By Steve Keating for LEAD TODAY Helping the Next Generation of Leaders Develop Themselves
The first two steps in our planning process were foundational in nature. Use any GPS you want and you’ll discover that without both a starting point and destination GPS is worthless. So is a plan!
Now that you understand the “As is,” or your starting point, and you have a clear picture of your “should be” or destination, you can begin the heavy lifting of developing a plan to reach that destination.
I call step three of the planning process the “will be.” This is where you set goals. For your plan to be viable you’ll need short-term goals, medium-term and long-term goals. Others may disagree but I don’t think there is any perfect answer to what “short term” actually means. For some it might be 6 months and for others it might be 6 minutes. Remember this is YOUR plan. While I encourage you to share it with people you trust for honest feedback, do not be dissuaded from going after something you feel strongly about.
Keep in mind that while we’re planning for a better 2021 next year is only a stepping stone to future years. Your long-term goals may stretch out 5 or 10 years or even longer.
Whether something should be classified as a short-term goal or a long-term goal matters far less than your commitment to achieve it. So, while we’re on the commitment subject….
Never set a goal you’re not committed to work towards. If your goal isn’t something you are willing to make sacrifices in order to achieve then it’s not a worthwhile goal. You will develop the actual plan to achieve the goals later in the planning process but if you’re not 100% committed to working for a goal then don’t waste time setting it.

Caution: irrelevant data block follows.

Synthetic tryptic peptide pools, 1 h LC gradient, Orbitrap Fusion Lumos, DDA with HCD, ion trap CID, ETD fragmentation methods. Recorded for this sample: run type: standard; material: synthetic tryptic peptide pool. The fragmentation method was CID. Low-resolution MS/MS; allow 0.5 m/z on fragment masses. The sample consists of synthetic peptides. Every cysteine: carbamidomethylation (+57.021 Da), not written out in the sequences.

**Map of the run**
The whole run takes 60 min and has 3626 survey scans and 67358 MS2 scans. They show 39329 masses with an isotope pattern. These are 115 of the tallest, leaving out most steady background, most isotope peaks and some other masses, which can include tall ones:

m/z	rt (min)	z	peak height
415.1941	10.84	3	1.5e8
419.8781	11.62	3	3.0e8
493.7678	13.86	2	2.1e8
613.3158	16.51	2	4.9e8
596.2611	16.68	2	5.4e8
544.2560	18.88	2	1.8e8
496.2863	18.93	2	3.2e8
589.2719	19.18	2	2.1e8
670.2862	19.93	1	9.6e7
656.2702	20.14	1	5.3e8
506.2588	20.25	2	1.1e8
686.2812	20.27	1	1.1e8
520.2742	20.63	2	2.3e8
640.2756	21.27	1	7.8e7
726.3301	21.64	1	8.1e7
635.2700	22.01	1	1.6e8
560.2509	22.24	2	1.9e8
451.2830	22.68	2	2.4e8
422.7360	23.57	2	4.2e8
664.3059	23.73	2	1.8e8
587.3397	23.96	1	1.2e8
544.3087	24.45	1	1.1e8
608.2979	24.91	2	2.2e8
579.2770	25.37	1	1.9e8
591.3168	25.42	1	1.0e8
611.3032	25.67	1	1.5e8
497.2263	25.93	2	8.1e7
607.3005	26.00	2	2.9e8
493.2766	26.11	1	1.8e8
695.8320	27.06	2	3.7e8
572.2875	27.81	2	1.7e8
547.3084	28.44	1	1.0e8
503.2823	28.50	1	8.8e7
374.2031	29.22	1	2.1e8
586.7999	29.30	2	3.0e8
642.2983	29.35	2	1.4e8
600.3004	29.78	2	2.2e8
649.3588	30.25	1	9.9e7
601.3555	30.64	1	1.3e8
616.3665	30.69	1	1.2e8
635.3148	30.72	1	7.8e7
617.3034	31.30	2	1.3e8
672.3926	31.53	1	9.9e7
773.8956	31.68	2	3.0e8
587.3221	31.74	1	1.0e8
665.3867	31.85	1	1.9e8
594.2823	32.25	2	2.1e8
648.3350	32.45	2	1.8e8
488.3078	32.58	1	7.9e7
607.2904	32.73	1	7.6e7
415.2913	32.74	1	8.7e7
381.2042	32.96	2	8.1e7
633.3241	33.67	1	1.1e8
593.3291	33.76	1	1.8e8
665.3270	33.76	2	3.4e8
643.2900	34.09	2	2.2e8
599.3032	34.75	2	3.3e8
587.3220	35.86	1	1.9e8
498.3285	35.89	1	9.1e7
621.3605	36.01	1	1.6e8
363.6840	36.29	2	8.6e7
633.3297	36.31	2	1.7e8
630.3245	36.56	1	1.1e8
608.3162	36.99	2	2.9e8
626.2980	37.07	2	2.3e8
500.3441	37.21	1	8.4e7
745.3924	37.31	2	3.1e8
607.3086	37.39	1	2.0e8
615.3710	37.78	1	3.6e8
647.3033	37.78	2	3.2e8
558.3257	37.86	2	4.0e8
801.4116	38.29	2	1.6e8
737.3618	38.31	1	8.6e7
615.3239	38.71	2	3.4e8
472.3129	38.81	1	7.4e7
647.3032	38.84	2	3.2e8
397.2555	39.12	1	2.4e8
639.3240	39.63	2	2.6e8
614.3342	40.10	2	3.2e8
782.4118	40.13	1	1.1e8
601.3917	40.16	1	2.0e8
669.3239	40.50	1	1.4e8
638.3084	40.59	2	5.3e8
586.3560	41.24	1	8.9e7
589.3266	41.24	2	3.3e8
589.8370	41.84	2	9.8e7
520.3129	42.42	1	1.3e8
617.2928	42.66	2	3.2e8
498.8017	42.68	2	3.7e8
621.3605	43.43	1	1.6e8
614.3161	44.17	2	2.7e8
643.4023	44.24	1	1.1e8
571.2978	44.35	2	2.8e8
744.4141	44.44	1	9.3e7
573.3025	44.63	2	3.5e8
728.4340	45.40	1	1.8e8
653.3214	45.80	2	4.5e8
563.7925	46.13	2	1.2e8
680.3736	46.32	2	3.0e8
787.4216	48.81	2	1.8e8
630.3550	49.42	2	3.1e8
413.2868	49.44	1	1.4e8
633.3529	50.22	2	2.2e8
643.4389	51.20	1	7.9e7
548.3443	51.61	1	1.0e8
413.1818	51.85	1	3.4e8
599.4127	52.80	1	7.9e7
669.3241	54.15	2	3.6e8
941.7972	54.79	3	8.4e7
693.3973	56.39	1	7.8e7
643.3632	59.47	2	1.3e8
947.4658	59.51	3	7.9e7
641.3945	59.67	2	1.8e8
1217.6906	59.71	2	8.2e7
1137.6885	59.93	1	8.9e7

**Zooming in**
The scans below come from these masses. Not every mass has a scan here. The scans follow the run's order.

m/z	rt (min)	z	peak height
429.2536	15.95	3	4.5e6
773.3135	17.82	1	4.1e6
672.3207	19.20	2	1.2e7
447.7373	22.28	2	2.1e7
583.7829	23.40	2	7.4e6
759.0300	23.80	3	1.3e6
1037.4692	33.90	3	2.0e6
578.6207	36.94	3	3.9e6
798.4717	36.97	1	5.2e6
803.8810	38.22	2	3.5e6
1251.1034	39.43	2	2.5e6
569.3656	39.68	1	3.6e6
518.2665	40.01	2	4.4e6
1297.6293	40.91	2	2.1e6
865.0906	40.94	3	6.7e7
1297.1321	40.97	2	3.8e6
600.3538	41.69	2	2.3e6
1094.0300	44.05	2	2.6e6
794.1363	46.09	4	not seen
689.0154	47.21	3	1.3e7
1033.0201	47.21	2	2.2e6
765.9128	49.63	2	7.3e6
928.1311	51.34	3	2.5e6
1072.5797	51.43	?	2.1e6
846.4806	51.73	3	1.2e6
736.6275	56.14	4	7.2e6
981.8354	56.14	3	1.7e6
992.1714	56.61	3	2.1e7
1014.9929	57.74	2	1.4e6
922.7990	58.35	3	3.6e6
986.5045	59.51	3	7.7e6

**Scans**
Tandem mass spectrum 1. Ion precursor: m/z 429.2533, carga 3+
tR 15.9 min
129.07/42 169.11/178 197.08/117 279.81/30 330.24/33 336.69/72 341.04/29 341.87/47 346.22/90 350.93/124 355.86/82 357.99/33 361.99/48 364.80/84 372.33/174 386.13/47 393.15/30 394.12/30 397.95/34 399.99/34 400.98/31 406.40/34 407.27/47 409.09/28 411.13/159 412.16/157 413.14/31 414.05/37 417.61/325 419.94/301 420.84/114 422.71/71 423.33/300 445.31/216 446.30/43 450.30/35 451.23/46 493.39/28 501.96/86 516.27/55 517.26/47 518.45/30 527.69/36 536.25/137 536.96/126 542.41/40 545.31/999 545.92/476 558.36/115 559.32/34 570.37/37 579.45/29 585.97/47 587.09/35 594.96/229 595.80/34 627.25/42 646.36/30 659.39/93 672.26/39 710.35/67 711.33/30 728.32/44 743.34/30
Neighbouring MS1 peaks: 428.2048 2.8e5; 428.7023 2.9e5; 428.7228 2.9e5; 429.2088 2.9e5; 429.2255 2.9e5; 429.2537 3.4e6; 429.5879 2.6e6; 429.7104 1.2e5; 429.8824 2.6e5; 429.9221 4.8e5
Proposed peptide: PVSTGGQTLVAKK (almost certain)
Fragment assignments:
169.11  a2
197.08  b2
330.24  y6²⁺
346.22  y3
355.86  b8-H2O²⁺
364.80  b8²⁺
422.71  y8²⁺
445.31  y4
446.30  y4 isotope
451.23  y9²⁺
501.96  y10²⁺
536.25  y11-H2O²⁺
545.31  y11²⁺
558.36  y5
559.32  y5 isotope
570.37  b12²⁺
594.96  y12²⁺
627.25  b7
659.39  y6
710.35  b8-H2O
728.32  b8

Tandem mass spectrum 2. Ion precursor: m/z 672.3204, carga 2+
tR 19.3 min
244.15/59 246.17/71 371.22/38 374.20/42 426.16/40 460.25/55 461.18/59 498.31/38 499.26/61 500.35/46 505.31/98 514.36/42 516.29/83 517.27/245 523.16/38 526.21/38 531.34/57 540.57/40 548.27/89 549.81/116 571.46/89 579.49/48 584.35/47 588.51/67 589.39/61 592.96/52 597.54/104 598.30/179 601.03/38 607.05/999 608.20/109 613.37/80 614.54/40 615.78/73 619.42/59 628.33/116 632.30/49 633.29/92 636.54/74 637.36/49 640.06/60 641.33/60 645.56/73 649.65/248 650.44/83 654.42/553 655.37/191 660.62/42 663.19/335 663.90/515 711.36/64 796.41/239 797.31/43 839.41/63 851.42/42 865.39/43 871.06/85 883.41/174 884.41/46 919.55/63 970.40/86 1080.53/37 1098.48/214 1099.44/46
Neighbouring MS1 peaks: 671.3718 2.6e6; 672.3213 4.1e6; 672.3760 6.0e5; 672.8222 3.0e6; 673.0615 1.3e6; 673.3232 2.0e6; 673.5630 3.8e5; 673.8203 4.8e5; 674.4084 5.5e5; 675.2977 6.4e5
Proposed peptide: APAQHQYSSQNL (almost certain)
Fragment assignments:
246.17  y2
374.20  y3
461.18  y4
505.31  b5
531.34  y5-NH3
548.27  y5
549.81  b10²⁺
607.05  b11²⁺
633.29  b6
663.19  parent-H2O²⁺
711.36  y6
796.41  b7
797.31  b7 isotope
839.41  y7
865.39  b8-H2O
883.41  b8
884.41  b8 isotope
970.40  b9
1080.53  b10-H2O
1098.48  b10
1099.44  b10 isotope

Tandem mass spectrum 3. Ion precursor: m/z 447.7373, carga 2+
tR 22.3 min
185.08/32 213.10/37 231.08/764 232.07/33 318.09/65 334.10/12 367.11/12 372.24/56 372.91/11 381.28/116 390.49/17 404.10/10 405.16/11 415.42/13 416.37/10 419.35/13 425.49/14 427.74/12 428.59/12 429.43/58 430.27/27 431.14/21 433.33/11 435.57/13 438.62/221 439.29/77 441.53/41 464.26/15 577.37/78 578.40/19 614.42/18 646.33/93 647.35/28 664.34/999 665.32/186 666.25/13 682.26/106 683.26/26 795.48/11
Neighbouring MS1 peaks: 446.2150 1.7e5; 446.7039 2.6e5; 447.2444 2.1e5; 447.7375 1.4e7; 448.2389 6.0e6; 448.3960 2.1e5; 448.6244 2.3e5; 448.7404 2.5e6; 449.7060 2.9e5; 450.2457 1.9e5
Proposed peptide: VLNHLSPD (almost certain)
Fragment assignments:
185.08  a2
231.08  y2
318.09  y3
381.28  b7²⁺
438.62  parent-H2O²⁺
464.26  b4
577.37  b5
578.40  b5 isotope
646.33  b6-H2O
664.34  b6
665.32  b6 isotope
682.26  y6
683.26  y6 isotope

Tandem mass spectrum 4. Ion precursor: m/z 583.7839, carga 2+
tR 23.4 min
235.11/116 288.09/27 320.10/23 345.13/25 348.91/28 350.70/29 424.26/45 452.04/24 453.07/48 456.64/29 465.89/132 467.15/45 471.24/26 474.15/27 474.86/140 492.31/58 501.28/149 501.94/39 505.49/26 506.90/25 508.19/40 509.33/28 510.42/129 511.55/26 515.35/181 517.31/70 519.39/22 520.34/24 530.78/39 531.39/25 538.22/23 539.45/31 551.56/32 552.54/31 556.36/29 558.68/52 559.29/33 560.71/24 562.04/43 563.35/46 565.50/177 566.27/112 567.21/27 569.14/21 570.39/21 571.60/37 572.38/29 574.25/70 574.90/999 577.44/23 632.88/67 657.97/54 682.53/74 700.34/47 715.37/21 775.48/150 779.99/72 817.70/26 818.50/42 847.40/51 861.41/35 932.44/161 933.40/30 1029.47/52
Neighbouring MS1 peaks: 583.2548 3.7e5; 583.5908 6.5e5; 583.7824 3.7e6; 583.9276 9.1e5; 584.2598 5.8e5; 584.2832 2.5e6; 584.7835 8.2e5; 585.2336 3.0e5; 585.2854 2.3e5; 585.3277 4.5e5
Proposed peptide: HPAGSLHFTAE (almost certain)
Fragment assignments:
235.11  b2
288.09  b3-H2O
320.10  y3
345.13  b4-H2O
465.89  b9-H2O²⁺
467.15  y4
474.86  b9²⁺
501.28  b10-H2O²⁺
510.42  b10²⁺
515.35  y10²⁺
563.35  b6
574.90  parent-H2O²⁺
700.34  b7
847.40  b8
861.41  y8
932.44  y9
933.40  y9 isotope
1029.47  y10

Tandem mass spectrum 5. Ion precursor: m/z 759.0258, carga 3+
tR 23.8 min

Which brings us to what goals you should set. Have I mentioned that this is YOUR plan…it’s no one’s business what YOUR goals are. I’d recommend setting goals in many areas of your life. Personal goals, professional, financial, health, spiritual, growth/learning and wherever else YOU want.
Whatever your goals are you will be far more likely to achieve them if they are based on the foundation of your core values. And that’s what makes planning such a challenge for so many people.
Asked to articulate their core values very few people can actually do it. Core Values are those deeply held beliefs that make you who you are. The sad reality is that many people float through life never understanding what makes them who they are. It takes considerable self-reflection to know yourself. It takes a sizable investment of time to understand what your deeply held beliefs are and how you came to hold them so dear.
And most people simply will not make that investment of time. In fact research shows the average person will invest 400% more time to plan a one week vacation than they will invest to plan the rest of their lives. Goals are actually the plan for the rest of your life.
This my friends is where the rubber meets the road. If you are unwilling to invest the time to know and understand your core values then you might as well skip the rest of this planning series. It will only be an exercise in frustration.
If however you are willing to turn off the TV, put down your phone, block out distractions to focus on the life you have then this series can help you. If you’re willing to consider the life you want along with the values that will guide you in your pursuit of that life then this planning process could change your life.
This is the step of the process where you decide the “will be.” Not what you would like things to be, what they really “will be.” Imagine being able to simply choose the life you want… then skip the imagining part and set goals to choose it.